MODIS Overview

The NSIDC DAAC MODIS data collection includes a suite of snow cover and sea ice data sets derived from NASA’s Moderate Resolution Imaging Spectroradiometer (MODIS) instruments aboard both the Aqua and Terra satellites.

MODIS is the first NASA mission to provide daily global coverage at moderate resolution (250 meters). Because MODIS sensors have operated successfully since the Terra and Aqua satellites launched, MODIS data provide a continuous, consistent observation record dating back to the year 2000. 

As the Aqua and Terra satellites orbit the earth, their MODIS instruments collect imagery of the same area on Earth approximately three hours apart. The entire Earth's surface is imaged every one to two days, and the sensors work in tandem to optimize cloud-free surface viewing. Because they have polar orbits, the sensors view high latitudes and polar regions multiple times each day.

In multiple ways, MODIS data sets at NSIDC facilitate a better understanding of how the cryosphere has influenced our planet over time:

  • These sensors provide opportunities to investigate processes occurring on sub-daily time scales.
  • The uninterrupted 20+-year MODIS record captures the seasonal evolution of snow and ice cover year after year. This record enables comparisons between years, over a period of rapid environmental change.
  • Snow and ice reflect most of the sunlight reaching them back into space, so MODIS snow and sea ice can be used to study Earth’s energy balance.
  • MODIS data can feed climate models, whether they are related to the polar regions or the entire globe.

MODIS data sets available from NSIDC have been used to study a wide range of topics including glacier surface elevation, Tibetan lake ice extent, Alaskan permafrost change, even Iberian wolf pack size.

Terra versus Aqua MODIS products

Because MODIS sensors have flown on both the Terra and Aqua satellites, NSIDC offers parallel  products derived from MODIS on each satellite. Terra and Aqua products are very similar with a few key differences:

  • Terra launched two years before Aqua, so the Terra record starts earlier, with observations beginning in 2000.
  • Due to Band 6 detector failures on Aqua shortly after launch, Version 5 and earlier snow products from MODIS Aqua were produced differently than their Terra counterparts. This made comparing the output from the two collections harder. In 2012, researchers resolved this problem by developing a post processing technique to restore Aqua Band 6 data to scientific quality. This technique was incorporated into NSIDC products starting in 2015, with the publication of Version 6. Detailed information is available from the MODIS data versions page.
  • Terra crosses the equator from north to south at roughly 10:30 a.m. local time. Aqua crosses the equator from south to north at roughly 1:30 p.m. local time.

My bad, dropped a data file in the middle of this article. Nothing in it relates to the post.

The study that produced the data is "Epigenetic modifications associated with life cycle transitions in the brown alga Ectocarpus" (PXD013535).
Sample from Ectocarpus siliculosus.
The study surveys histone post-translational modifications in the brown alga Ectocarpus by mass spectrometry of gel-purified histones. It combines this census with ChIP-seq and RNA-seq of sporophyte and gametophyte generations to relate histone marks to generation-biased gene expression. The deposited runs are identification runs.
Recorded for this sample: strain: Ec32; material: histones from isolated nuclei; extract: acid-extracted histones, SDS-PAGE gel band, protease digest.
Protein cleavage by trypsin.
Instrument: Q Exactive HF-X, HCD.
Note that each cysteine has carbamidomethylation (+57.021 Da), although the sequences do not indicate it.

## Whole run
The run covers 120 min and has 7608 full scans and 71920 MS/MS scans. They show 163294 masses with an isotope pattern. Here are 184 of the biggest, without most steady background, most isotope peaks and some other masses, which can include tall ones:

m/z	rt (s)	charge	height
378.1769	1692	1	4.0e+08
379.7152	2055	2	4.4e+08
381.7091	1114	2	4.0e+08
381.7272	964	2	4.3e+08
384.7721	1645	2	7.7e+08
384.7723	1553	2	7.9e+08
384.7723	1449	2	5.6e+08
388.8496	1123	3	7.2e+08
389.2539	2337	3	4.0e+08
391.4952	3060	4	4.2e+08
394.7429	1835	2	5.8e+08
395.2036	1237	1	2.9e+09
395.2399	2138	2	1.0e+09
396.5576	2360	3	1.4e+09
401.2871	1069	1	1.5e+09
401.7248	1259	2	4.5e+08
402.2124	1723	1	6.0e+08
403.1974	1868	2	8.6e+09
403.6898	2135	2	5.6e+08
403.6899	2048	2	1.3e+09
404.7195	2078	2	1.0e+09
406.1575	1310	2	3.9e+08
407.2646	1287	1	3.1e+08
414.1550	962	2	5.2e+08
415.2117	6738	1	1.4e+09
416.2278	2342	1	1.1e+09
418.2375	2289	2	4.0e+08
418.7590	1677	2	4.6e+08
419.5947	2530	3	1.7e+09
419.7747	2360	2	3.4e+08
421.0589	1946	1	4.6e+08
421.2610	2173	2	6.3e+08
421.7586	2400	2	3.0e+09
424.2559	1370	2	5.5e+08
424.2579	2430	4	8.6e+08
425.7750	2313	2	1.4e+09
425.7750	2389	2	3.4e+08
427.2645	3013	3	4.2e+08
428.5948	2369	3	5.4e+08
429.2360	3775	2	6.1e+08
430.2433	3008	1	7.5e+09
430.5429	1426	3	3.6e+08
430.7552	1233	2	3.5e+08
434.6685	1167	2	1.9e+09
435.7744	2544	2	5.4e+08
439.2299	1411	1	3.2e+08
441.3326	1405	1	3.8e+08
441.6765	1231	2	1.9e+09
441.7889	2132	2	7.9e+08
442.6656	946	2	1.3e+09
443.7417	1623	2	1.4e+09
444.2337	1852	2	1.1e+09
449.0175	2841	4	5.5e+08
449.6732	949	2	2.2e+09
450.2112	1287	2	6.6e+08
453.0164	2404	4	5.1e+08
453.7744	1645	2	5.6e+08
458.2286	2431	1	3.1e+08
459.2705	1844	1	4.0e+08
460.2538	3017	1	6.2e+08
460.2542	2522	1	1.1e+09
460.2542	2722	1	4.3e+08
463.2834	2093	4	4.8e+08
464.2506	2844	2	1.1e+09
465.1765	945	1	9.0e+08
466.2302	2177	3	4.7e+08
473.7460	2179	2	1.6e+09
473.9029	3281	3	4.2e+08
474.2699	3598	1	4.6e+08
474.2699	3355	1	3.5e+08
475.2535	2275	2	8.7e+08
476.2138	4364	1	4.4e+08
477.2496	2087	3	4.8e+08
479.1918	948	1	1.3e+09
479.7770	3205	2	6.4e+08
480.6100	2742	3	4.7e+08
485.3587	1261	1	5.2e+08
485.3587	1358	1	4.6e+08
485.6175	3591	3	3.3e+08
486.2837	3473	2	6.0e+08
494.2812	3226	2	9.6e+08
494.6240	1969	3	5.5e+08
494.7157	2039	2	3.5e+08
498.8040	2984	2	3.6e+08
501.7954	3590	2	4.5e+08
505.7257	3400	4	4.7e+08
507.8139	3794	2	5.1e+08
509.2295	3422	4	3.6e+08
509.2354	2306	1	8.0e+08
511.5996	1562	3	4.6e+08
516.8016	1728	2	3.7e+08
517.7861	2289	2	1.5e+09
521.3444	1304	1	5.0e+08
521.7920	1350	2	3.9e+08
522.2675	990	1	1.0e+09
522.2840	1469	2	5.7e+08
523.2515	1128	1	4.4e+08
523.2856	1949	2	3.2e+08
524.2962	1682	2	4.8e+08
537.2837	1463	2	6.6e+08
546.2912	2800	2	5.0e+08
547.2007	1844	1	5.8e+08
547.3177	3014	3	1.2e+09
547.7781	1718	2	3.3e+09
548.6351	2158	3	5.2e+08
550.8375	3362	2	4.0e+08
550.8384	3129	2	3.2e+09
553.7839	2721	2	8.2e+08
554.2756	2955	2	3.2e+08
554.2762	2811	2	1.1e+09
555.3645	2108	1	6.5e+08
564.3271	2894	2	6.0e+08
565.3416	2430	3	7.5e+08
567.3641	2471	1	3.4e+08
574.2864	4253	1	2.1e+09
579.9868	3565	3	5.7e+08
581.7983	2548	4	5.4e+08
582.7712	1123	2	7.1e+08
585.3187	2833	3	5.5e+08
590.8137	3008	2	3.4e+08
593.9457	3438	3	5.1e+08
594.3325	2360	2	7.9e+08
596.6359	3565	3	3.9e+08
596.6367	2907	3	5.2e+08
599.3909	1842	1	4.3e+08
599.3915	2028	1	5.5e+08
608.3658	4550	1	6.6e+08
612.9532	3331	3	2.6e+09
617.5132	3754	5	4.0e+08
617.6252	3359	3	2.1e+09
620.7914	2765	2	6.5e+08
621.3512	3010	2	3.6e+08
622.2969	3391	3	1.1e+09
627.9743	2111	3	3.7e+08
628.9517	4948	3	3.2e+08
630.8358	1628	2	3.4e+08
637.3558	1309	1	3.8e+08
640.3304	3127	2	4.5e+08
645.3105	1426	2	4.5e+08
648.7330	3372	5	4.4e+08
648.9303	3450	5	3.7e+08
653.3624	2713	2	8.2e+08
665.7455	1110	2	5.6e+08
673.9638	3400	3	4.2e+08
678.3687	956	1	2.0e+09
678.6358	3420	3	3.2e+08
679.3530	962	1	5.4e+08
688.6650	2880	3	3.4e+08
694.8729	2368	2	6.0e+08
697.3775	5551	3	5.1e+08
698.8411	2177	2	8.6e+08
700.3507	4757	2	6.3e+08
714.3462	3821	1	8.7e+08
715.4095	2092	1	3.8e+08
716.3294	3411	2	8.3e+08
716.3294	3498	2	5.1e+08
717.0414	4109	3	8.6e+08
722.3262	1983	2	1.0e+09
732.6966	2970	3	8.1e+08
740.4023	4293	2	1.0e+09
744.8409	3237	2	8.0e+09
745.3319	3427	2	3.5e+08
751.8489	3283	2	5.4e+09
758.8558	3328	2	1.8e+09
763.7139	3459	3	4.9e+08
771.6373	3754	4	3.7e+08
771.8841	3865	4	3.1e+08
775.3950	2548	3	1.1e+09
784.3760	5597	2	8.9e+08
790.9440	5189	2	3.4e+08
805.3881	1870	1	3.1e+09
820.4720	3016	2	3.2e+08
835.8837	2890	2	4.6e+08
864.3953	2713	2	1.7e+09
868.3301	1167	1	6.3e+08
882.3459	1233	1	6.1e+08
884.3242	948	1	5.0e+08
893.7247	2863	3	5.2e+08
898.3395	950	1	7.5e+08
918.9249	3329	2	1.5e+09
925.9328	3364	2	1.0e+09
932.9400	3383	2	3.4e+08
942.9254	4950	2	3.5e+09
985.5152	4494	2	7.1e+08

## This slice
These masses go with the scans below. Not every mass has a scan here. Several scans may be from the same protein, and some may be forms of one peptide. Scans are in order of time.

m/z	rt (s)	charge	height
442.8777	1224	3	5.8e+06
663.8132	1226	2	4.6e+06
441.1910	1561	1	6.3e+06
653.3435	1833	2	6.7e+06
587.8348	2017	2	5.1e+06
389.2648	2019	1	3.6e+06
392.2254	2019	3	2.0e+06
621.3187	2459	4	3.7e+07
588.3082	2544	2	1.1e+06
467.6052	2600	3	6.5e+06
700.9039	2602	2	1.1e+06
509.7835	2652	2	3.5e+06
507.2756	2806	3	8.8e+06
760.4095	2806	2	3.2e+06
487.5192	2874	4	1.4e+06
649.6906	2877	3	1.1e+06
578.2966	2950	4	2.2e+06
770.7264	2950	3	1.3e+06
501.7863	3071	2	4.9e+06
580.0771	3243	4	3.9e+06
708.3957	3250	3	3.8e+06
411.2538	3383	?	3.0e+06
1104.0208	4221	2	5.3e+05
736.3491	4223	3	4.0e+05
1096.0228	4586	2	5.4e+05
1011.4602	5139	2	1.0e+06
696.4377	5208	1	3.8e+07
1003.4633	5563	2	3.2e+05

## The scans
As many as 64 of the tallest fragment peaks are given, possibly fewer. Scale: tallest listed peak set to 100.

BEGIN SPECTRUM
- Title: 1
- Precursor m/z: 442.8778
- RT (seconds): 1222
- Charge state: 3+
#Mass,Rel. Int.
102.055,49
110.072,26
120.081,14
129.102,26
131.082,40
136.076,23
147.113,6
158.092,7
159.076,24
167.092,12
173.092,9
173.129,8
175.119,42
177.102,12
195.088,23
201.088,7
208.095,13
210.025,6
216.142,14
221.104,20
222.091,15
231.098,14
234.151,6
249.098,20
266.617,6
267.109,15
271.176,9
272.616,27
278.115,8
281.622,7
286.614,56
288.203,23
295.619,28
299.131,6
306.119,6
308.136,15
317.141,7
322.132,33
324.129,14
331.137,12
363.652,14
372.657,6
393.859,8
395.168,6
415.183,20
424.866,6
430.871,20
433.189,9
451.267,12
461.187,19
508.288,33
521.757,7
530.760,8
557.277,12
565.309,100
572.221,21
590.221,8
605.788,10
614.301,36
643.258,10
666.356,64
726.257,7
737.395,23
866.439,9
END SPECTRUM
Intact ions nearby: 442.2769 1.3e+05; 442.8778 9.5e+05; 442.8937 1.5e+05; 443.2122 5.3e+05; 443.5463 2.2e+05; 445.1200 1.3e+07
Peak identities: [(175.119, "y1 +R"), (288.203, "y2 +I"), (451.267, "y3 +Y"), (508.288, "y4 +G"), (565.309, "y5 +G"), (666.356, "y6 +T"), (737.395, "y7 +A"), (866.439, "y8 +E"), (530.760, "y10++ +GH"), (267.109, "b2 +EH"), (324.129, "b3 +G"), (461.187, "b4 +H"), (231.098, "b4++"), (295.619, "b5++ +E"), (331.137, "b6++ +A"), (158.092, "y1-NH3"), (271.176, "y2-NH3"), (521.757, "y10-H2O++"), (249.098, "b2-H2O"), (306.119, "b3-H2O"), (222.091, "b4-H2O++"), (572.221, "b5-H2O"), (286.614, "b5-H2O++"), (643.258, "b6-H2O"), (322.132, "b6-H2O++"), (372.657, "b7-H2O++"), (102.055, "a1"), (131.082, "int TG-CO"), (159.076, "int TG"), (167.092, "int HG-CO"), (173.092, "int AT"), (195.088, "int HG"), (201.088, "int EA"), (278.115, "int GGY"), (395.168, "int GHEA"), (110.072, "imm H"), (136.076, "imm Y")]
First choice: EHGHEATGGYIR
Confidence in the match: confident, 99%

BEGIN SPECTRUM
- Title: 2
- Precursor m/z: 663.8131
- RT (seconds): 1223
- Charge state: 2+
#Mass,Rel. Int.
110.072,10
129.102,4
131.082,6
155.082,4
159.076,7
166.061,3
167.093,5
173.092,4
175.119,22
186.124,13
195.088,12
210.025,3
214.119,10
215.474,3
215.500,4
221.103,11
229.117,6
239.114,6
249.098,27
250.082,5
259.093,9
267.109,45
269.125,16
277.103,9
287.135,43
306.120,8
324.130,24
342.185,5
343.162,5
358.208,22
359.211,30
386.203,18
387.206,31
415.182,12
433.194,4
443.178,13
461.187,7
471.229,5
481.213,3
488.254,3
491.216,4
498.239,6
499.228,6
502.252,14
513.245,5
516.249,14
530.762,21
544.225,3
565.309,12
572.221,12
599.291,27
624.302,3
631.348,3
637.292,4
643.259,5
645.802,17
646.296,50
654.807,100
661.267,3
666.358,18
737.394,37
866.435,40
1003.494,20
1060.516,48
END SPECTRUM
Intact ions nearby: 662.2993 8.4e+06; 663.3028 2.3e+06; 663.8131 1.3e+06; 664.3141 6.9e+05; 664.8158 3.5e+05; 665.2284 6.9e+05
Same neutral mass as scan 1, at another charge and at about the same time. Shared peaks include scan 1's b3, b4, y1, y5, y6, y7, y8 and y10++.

More detail on data capture is provided in MODIS technical references and in user guides for each product.

Ongoing changes in Terra and Aqua orbits
The Terra flight operations team conducted Terra’s last inclination adjust maneuver to maintain Terra’s orbit in February 2020. The inclination adjust maneuvers were used to control the platform’s 10:30 AM mean local time (MLT) equator crossing. Terra will continue to drift and is expected to reach a 10:15 AM MLT in October 2022. At that time, the flight operations team will have Terra exit the Earth Sciences Constellation and lower Terra to an altitude of 694 km by performing two retrograde maneuvers. MLT will continue to drift after these maneuvers, reaching 9:00 AM around December 2025. Terra MODIS will remain operational and generate the full suite of products until the end of the mission in December 2025.
Similarly, the Aqua flight operations team completed mission manuevers related to maintaining a 1:30 PM MLT equator crossing and 705 km orbit altitude on March 18, 2021. In July 2021, Aqua began drifting to a later MLT. In January 2022, Aqua will begin its constellation exit by stopping all maneuvers except collision avoidance maneuvers and will exceed a 1:45 PM MLT crossing in February 2023. MLT will continue to drift after this, reaching 3:50 PM around August 2026. Aqua MODIS will remain operational and generate the full suite of products until the end of the mission in August 2026.
Earlier (later) crossing times for a morning (afternoon) platform like Terra (Aqua) mean lower solar elevations leading to more prevalent shadows. This decrease in orbit altitude alters the spatial coverage of the sensor including possible gaps in spatial sampling, decreased spatial coverage, and higher spatial resolution. Products are mostly expected to be science quality except for reduced grid size (from lower altitude) and without a strict 16-day repeat of observations (from drift and changing orbit).
Details on the impact of the Constellation Exit on the quality of the product are being compiled and will be posted when available.

Parameters

Snow cover, snow extent, albedo, sea ice extent, sea ice temperature

Geographic coverage

Global

Sensor(s) and satellite(s)

MODIS is a 36-channel visible to thermal-infrared sensor that provides global coverage on polar-orbiting satellites. MODIS flies on the Terra satellite (launched 18 December 1999) and the Aqua satellite (launched 4 May 2002)

Related collection(s) 

VIIRS

Explore Images from MODIS

MODIS